But how then do I know that I exist? Here is where things become difficult, because nothing obvious suggests itself. The Cartesian line is that I infer my existence from the fact that I think (“I think, therefore I am”), but surely my knowing that I think presupposes that I exist—it is not the ground of that existential belief. I don’t form the belief that I exist by noticing that I think and then making an inference to a new piece of knowledge. I know that I exist before making any such inference. It does not seem that I infer my existence from anything—I just know it. Did Descartes really not know that he existed until he formulated the Cogito? Is that how children come to know they exist? Is there even a specific time at which people come to know that they exist (this is not the same as the question of when they first say they exist)? Other existential knowledge has its time and place of origin, but was there ever a moment at which you realized that you exist? Was it when you first noticed yourself thinking? Were you in the dark as to your existence beforehand, full of doubts? We don’t, to paraphrase Alice, find ourselves one fine day pleasantly surprised to discover that we exist, like a diamond buried in the garden: our existence does not occur to us or dawn on us or come to us as a revelation. By contrast, my knowledge of the existence of other people, though long possessed, did have a time of origin. But I never found myself wondering if I exist and then coming upon evidence one day that I do. I don’t need any evidence to know that I exist. I just know it.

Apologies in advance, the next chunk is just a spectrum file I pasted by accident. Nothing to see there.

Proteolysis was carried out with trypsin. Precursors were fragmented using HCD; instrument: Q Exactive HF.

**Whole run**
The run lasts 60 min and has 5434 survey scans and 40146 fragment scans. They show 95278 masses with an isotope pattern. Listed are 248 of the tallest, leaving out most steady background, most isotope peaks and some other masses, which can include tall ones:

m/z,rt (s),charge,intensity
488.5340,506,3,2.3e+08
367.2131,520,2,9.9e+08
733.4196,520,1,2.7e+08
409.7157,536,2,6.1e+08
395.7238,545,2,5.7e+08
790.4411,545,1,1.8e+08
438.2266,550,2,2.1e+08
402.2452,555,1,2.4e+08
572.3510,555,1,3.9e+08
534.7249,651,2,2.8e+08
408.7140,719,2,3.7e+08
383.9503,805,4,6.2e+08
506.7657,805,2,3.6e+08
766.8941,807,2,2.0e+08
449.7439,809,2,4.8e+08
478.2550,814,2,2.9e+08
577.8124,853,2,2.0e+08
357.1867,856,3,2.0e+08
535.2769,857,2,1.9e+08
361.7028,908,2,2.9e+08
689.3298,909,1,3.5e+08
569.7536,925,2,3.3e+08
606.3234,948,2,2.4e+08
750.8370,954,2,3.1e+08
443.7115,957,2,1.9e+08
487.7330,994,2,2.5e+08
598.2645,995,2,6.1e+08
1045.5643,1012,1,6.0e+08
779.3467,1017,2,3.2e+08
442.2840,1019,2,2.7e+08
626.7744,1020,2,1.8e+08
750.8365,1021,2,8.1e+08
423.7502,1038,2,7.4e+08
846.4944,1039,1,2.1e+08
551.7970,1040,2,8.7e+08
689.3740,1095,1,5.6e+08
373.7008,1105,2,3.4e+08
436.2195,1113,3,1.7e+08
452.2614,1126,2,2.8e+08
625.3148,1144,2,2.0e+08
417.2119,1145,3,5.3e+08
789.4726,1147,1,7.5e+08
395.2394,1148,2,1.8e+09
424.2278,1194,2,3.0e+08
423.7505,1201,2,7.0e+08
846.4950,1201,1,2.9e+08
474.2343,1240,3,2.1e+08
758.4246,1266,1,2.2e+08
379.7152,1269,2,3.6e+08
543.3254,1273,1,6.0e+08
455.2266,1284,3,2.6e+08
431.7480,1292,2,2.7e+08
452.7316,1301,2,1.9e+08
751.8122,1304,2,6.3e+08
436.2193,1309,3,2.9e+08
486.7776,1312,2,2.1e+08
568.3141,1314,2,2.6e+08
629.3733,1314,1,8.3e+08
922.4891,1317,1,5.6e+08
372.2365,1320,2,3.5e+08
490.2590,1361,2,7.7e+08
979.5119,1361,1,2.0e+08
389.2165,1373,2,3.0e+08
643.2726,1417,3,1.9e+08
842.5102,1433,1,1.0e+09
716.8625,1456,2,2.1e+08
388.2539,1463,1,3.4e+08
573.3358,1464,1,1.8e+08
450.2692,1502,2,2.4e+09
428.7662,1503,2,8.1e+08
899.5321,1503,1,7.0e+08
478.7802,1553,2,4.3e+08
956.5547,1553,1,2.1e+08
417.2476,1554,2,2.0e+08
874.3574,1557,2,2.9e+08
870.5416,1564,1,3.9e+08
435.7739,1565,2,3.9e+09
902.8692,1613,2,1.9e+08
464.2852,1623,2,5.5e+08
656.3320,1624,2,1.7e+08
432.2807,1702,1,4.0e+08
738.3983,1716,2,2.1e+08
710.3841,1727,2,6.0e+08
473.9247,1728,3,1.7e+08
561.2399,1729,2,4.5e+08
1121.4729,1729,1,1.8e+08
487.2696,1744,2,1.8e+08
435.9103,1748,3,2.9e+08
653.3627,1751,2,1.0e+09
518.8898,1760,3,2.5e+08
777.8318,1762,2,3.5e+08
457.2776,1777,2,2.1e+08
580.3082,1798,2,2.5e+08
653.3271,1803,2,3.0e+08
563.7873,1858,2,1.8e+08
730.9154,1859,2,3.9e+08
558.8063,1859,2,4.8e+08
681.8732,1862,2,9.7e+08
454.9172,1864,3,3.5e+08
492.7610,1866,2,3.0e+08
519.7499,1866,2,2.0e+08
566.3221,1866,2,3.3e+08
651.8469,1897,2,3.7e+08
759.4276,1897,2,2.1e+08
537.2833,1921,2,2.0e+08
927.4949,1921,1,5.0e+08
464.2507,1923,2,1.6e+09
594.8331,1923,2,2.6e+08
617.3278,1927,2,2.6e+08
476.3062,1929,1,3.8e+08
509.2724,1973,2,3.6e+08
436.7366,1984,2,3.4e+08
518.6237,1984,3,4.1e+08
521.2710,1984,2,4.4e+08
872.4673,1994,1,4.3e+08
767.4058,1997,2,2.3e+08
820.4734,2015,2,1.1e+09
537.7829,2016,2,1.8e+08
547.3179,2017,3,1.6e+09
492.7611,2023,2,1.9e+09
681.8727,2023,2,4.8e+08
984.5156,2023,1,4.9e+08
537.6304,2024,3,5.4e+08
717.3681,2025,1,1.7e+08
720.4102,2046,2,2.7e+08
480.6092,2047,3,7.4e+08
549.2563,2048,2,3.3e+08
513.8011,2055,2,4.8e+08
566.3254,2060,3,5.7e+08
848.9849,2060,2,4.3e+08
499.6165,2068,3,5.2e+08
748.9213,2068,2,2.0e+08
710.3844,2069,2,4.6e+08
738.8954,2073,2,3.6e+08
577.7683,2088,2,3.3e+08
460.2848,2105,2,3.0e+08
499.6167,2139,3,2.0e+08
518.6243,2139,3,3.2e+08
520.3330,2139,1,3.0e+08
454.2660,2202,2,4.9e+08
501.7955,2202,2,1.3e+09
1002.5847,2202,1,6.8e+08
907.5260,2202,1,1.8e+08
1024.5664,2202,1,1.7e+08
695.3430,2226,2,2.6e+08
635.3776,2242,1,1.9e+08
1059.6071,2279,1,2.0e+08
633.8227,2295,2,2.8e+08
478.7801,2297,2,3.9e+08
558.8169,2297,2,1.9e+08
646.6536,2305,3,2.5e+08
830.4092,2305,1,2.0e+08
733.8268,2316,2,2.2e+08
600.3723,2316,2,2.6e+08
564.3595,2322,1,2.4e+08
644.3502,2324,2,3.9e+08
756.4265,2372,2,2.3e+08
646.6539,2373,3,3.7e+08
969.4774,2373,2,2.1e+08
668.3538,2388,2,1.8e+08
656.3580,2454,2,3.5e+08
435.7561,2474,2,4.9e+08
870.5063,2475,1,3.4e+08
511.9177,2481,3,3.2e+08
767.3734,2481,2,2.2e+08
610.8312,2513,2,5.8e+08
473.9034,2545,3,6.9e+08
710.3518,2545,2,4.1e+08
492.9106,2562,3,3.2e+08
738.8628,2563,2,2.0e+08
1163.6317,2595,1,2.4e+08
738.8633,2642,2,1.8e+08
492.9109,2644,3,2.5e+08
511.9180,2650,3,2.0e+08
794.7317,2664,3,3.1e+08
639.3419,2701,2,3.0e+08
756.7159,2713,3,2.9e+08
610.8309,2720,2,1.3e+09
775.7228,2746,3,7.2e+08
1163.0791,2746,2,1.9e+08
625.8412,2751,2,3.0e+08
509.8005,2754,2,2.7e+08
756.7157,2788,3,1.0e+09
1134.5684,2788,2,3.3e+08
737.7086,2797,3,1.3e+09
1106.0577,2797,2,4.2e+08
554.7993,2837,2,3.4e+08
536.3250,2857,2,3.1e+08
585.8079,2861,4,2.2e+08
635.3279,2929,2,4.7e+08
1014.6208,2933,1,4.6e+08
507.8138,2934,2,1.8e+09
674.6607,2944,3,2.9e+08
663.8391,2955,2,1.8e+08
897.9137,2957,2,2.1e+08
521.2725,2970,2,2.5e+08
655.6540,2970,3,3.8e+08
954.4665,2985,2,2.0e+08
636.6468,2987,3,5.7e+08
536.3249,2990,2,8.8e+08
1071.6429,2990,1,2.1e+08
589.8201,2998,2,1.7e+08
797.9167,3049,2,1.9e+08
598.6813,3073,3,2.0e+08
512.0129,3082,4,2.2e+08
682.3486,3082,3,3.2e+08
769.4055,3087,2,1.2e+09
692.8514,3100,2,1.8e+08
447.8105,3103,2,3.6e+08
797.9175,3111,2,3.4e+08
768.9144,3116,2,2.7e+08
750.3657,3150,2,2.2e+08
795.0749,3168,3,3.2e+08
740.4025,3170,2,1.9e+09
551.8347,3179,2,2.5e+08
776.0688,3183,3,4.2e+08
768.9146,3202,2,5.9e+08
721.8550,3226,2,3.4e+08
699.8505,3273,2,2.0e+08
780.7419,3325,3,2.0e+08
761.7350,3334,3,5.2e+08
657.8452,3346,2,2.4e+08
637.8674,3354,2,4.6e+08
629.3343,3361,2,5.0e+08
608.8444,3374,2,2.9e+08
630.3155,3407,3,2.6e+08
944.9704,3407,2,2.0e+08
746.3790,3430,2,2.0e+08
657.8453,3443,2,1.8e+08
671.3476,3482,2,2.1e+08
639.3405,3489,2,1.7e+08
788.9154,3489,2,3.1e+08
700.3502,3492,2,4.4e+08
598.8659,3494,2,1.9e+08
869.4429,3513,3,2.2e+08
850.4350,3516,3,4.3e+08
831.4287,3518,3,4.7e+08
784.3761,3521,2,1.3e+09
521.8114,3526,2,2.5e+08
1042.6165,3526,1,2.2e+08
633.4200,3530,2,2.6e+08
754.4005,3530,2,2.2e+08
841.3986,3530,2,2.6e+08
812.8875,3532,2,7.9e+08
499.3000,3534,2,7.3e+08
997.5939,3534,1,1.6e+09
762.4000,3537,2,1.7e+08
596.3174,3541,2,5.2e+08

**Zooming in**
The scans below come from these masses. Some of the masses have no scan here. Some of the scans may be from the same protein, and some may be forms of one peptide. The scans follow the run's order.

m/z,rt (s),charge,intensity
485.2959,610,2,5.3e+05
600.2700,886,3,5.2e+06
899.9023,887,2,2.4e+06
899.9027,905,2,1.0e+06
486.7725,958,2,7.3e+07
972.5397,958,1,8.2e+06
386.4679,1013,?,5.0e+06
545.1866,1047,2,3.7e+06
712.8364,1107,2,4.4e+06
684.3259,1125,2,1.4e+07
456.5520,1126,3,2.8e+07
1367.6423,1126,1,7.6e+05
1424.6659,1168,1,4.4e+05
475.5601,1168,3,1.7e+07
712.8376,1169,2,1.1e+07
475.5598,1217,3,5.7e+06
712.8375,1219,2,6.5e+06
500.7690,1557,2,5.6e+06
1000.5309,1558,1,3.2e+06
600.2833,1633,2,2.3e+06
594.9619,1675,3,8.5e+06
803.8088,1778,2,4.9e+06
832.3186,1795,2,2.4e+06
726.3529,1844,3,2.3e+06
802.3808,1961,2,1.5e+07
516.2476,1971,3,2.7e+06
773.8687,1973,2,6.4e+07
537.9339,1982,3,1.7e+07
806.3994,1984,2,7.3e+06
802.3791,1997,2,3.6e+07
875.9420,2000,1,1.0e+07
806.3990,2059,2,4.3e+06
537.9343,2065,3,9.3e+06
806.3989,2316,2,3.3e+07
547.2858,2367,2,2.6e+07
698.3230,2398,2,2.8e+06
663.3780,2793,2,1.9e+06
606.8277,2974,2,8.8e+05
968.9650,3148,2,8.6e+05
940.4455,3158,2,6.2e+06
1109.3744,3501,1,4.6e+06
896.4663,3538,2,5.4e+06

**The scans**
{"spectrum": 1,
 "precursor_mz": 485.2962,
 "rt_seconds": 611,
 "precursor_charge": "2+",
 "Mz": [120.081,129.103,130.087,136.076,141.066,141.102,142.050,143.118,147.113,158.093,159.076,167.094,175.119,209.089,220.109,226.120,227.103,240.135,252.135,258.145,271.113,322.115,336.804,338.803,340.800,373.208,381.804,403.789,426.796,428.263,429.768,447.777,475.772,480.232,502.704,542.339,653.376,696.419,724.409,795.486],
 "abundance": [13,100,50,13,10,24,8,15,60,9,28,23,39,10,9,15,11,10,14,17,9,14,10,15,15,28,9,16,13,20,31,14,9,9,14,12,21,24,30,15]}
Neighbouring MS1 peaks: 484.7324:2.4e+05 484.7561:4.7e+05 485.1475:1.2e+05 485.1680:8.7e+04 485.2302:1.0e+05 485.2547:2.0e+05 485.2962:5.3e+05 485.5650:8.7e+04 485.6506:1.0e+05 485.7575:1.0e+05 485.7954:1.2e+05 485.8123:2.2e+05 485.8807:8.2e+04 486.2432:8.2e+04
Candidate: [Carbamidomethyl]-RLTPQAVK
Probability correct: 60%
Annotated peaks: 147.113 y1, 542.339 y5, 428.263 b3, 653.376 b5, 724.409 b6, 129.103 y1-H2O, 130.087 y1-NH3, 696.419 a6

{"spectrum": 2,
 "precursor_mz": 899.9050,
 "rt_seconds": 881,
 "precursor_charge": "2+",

We might conclude from this that knowledge of one’s own existence is not a posteriori—we don’t know it “by experience”. That seems right: we know the existence of other things and people by experience but not the existence of ourselves. Is it then a priori? Well, it is not much like mathematical knowledge, and it doesn’t arise from some sort of rational deduction. It is evidently sui generis–neither a posteriori nor a priori. It belongs in a class of its own. Not all knowledge falls neatly into one of those two broad traditional categories. We don’t know it by means of the senses (including introspection), and we don’t know it by means of rational intuition. We know it, apparently, by no means at all—except by being the thing that is known. It is like one’s knowledge that one is a person: I don’t know that I am a person by sensing or inferring that I am a person, but neither do I know it by rational intuition—I know it by being a person. Once I am able to think of myself as a person, I know that I am a person, because that is what I am—a thing that knows that it is a person by being a person. Similarly, to be a conscious reflective being is to know that one exists; no further conditions need to be met, such as having evidence for one’s existence. I know that I exist, not by being presented to myself as myself, but by being something that must exist in order to be presented by anything: in being presented by a tree I must exist in order to be so presented—whether the tree itself exists or not. I don’t know that I exist by being, or becoming, acquainted with myself, as Russell would say, but by being acquainted with things other than myself—while recognizing that a precondition of this is my own existence. I therefore know that I exist in a way that I know nothing else to exist. Knowledge of my own existence is a unique kind of knowledge: it doesn’t involve detecting anything.